Genetic Determinants of Two neglected tropical diseases (TrypanoGEN+)
Prof Enock Matovu is the Associate Professor at Makerere University in Uganda. He obtained his PhD in molecular parasitology from the University of Bern in Switzerland in 2001. He then returned to the Livestock Research Institute and continued work as a Research Officer. In 2004, Enock relocated to Makerere University and set up a vibrant research group, training graduates to post-doctoral level. Over time, he has acquired considerable experience in Human African Trypanosomiasis, including surveillance, diagnostics, drug resistance and clinical trials. In 2008, as a marker of esteem, Enock received the prestigious Royal Society Pfizer Award in recognition of his work on molecular mechanisms of drug resistance in African trypanosomes. The previous year (2007) he had obtained the Joint Third World Academy of Science Award for Young Scientists, for his contribution to molecular parasitology. He has served on various international committees in the course of his work. He is a current member of the WHO Expert Advisory Panel on Trypanosomiasis as well as Associate Editor for PLoS Neglected Tropical Diseases.
The over-arching aim of this network is to improve the health of people living in some of the poorest countries in the world that carry a disproportionate burden of infectious diseases. Human African Trypanosomiasis (HAT) and schistosomiasis are two neglected tropical diseases that claim the lives of thousands of people in the poorest parts of sub-Saharan Africa. They are two of the most important of the neglected tropical diseases. The World Health Organization has listed both diseases for elimination, but the current control strategies are inhibited by failure to target and treat some of the people that maintain the reservoir of infection thereby maintaining transmission. The aim of this project is to apply the latest advances in genomics to genetically identify these people and understand their differential response to infection. In the process, the next generation of African scientists in population genetics and genomics shall be trained.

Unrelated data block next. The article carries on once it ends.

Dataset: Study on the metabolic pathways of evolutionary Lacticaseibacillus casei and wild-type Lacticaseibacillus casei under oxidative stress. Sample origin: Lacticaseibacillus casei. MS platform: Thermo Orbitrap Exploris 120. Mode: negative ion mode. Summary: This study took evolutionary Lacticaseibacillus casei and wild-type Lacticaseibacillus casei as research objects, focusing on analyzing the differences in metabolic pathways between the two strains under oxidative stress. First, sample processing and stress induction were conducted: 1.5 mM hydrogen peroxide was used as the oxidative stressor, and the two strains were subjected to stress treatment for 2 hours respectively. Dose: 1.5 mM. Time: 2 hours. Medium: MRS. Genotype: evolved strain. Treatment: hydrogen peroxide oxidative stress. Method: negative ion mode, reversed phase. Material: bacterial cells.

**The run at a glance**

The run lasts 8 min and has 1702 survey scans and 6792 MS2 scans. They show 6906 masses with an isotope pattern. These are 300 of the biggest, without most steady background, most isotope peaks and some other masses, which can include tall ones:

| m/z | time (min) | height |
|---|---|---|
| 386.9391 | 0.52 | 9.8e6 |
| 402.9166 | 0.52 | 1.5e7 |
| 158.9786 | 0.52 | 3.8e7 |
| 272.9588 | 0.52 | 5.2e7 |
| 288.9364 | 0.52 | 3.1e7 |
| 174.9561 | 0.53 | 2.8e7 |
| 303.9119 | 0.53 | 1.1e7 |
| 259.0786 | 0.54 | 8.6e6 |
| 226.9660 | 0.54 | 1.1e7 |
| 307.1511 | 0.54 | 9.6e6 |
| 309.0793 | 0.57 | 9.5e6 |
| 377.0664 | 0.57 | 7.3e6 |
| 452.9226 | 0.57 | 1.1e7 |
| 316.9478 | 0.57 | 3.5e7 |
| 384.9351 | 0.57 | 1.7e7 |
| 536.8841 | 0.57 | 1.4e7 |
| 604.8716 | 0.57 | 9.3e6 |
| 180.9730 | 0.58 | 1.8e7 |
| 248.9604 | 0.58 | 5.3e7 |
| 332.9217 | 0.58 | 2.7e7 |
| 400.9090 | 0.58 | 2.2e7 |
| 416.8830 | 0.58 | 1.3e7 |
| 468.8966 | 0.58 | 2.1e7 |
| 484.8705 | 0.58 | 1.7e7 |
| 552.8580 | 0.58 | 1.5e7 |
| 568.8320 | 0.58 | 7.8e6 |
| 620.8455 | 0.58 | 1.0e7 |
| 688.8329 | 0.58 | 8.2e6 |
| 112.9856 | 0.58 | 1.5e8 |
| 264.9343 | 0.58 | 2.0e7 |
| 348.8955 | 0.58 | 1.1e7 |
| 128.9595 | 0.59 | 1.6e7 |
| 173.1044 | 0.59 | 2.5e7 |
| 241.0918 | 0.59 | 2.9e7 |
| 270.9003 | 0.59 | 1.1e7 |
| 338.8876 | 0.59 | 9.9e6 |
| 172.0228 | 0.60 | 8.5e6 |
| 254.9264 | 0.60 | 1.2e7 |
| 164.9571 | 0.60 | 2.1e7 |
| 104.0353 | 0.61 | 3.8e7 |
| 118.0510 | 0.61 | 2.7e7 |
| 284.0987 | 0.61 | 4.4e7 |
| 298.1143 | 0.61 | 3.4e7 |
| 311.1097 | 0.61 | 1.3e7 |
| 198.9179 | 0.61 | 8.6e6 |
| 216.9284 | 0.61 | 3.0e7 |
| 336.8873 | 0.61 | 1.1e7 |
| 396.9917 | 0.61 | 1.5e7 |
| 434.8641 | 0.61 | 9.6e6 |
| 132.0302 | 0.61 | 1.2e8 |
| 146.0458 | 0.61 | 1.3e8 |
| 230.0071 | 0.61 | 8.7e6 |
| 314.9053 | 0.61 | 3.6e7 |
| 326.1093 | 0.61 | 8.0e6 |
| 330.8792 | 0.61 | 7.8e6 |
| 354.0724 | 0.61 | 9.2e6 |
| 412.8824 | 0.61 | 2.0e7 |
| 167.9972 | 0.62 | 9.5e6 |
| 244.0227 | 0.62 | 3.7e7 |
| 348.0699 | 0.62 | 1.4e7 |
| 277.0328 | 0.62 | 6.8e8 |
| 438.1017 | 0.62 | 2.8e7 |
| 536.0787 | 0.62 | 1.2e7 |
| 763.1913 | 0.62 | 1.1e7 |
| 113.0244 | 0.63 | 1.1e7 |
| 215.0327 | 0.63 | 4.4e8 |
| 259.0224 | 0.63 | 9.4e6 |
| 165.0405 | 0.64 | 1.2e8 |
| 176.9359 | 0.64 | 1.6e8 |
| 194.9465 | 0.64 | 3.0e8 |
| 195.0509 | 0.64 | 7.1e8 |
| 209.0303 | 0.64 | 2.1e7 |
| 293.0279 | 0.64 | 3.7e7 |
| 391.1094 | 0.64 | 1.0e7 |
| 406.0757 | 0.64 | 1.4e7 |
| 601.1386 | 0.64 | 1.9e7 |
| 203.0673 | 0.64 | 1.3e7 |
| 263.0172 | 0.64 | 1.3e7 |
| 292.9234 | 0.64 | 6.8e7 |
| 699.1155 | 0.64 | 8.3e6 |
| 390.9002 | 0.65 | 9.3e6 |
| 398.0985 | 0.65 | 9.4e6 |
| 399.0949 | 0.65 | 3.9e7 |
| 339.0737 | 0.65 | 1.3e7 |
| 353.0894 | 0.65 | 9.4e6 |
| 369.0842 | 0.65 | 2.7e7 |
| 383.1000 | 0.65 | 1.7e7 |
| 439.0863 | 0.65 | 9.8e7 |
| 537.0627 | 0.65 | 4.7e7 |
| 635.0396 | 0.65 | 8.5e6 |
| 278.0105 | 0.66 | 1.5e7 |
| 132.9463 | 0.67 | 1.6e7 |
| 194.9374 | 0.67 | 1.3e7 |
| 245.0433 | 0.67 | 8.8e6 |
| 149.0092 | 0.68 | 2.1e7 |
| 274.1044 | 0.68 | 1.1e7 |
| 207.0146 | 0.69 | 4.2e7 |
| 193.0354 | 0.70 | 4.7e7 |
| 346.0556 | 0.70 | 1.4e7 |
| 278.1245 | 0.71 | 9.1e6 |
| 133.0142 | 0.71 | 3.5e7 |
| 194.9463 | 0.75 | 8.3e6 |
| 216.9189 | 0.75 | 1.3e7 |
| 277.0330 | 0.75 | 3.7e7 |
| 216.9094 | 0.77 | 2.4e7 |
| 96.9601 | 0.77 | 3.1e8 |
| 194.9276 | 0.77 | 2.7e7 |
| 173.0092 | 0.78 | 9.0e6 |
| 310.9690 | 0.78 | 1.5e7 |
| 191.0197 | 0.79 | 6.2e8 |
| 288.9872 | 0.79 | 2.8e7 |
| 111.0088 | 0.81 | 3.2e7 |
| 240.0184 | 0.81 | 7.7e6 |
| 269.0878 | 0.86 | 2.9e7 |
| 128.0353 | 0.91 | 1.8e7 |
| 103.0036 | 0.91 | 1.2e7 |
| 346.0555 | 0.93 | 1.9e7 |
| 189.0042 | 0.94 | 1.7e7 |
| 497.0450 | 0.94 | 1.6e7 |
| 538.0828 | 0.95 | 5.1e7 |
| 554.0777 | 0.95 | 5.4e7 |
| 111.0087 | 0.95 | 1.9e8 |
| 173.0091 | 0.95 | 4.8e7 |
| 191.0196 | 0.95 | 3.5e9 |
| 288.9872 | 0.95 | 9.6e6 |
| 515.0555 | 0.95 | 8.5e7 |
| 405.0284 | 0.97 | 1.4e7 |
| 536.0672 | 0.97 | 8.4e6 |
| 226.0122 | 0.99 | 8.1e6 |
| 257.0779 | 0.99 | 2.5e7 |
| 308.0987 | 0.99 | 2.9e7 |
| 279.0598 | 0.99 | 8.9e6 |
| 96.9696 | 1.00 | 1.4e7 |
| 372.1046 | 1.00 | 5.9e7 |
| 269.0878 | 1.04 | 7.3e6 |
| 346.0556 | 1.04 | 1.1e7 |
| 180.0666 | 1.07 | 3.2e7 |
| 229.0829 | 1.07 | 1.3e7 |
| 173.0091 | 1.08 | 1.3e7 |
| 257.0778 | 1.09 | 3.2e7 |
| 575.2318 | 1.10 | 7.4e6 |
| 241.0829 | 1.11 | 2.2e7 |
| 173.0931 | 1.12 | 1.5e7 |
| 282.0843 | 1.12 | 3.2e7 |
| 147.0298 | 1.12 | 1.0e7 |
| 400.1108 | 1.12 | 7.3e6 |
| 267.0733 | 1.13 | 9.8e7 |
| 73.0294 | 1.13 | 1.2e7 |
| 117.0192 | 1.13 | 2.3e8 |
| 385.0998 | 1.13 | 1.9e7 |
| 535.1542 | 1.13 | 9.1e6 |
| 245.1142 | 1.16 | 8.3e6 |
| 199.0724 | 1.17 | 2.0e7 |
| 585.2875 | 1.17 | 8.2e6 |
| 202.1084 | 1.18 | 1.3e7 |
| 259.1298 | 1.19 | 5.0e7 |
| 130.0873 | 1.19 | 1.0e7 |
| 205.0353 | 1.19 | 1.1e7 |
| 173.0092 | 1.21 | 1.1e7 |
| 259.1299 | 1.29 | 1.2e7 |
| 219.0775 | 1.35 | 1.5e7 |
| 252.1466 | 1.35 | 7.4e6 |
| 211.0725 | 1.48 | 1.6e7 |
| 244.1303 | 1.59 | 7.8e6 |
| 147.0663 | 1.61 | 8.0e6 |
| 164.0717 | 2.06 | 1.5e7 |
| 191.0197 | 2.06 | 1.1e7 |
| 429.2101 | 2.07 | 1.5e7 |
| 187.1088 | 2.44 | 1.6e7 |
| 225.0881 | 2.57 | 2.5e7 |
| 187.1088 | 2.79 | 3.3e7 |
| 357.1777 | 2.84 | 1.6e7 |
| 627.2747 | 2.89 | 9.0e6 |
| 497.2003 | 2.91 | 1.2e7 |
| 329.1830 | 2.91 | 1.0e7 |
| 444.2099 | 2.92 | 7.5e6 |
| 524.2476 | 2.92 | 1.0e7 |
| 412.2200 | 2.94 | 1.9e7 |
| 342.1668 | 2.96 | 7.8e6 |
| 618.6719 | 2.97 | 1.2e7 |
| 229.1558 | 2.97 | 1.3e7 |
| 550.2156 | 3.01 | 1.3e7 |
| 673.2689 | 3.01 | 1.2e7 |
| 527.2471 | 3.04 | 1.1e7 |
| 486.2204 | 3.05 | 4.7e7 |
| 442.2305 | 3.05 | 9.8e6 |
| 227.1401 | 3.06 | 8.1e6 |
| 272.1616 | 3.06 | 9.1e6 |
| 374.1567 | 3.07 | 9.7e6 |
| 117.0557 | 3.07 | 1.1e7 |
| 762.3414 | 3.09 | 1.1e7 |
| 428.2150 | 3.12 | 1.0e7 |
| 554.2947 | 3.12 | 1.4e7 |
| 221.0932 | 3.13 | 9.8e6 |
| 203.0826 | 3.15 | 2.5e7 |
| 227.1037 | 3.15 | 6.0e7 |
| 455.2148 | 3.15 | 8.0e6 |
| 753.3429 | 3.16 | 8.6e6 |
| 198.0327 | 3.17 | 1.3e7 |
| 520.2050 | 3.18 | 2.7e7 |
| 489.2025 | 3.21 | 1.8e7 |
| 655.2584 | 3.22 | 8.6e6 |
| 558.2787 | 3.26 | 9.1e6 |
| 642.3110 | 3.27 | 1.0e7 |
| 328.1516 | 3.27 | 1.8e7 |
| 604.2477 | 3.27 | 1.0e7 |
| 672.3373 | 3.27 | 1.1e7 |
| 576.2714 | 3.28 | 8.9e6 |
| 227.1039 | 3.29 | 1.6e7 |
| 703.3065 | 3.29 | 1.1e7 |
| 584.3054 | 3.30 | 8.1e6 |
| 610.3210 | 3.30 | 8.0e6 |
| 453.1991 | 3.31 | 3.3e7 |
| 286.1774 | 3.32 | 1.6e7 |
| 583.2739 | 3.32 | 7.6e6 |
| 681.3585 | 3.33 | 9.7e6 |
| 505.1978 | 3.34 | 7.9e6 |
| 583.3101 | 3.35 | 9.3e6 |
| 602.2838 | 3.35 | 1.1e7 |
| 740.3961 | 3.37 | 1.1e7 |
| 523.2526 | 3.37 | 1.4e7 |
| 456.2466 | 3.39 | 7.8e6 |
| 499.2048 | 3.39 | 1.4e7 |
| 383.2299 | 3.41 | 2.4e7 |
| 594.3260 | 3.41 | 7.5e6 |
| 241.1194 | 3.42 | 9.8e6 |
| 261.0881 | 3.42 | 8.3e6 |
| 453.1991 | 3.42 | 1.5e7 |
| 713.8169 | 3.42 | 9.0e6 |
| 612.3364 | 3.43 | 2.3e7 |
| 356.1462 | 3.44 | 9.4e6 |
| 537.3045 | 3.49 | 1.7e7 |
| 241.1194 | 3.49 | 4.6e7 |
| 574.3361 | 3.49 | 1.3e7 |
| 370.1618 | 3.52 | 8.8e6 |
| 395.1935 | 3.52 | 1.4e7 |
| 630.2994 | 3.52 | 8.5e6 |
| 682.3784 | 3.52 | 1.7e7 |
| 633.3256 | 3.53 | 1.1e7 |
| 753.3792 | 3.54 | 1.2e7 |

TrypanoGEN+ research strategy will exploit the fact that some people are naturally able to control or even eliminate the parasites that cause the disease whilst others cannot. By comparing the genomes in resistant and susceptible people, genes and molecular pathways that are crucial in controlling disease progression will be identified. Identifying populations whose genetic disposition favours disease tolerance or hypersensitivity can be of value for national control programs to prioritise areas for immediate interventions. This will facilitate formulation of informed strategies for cost effective control measures.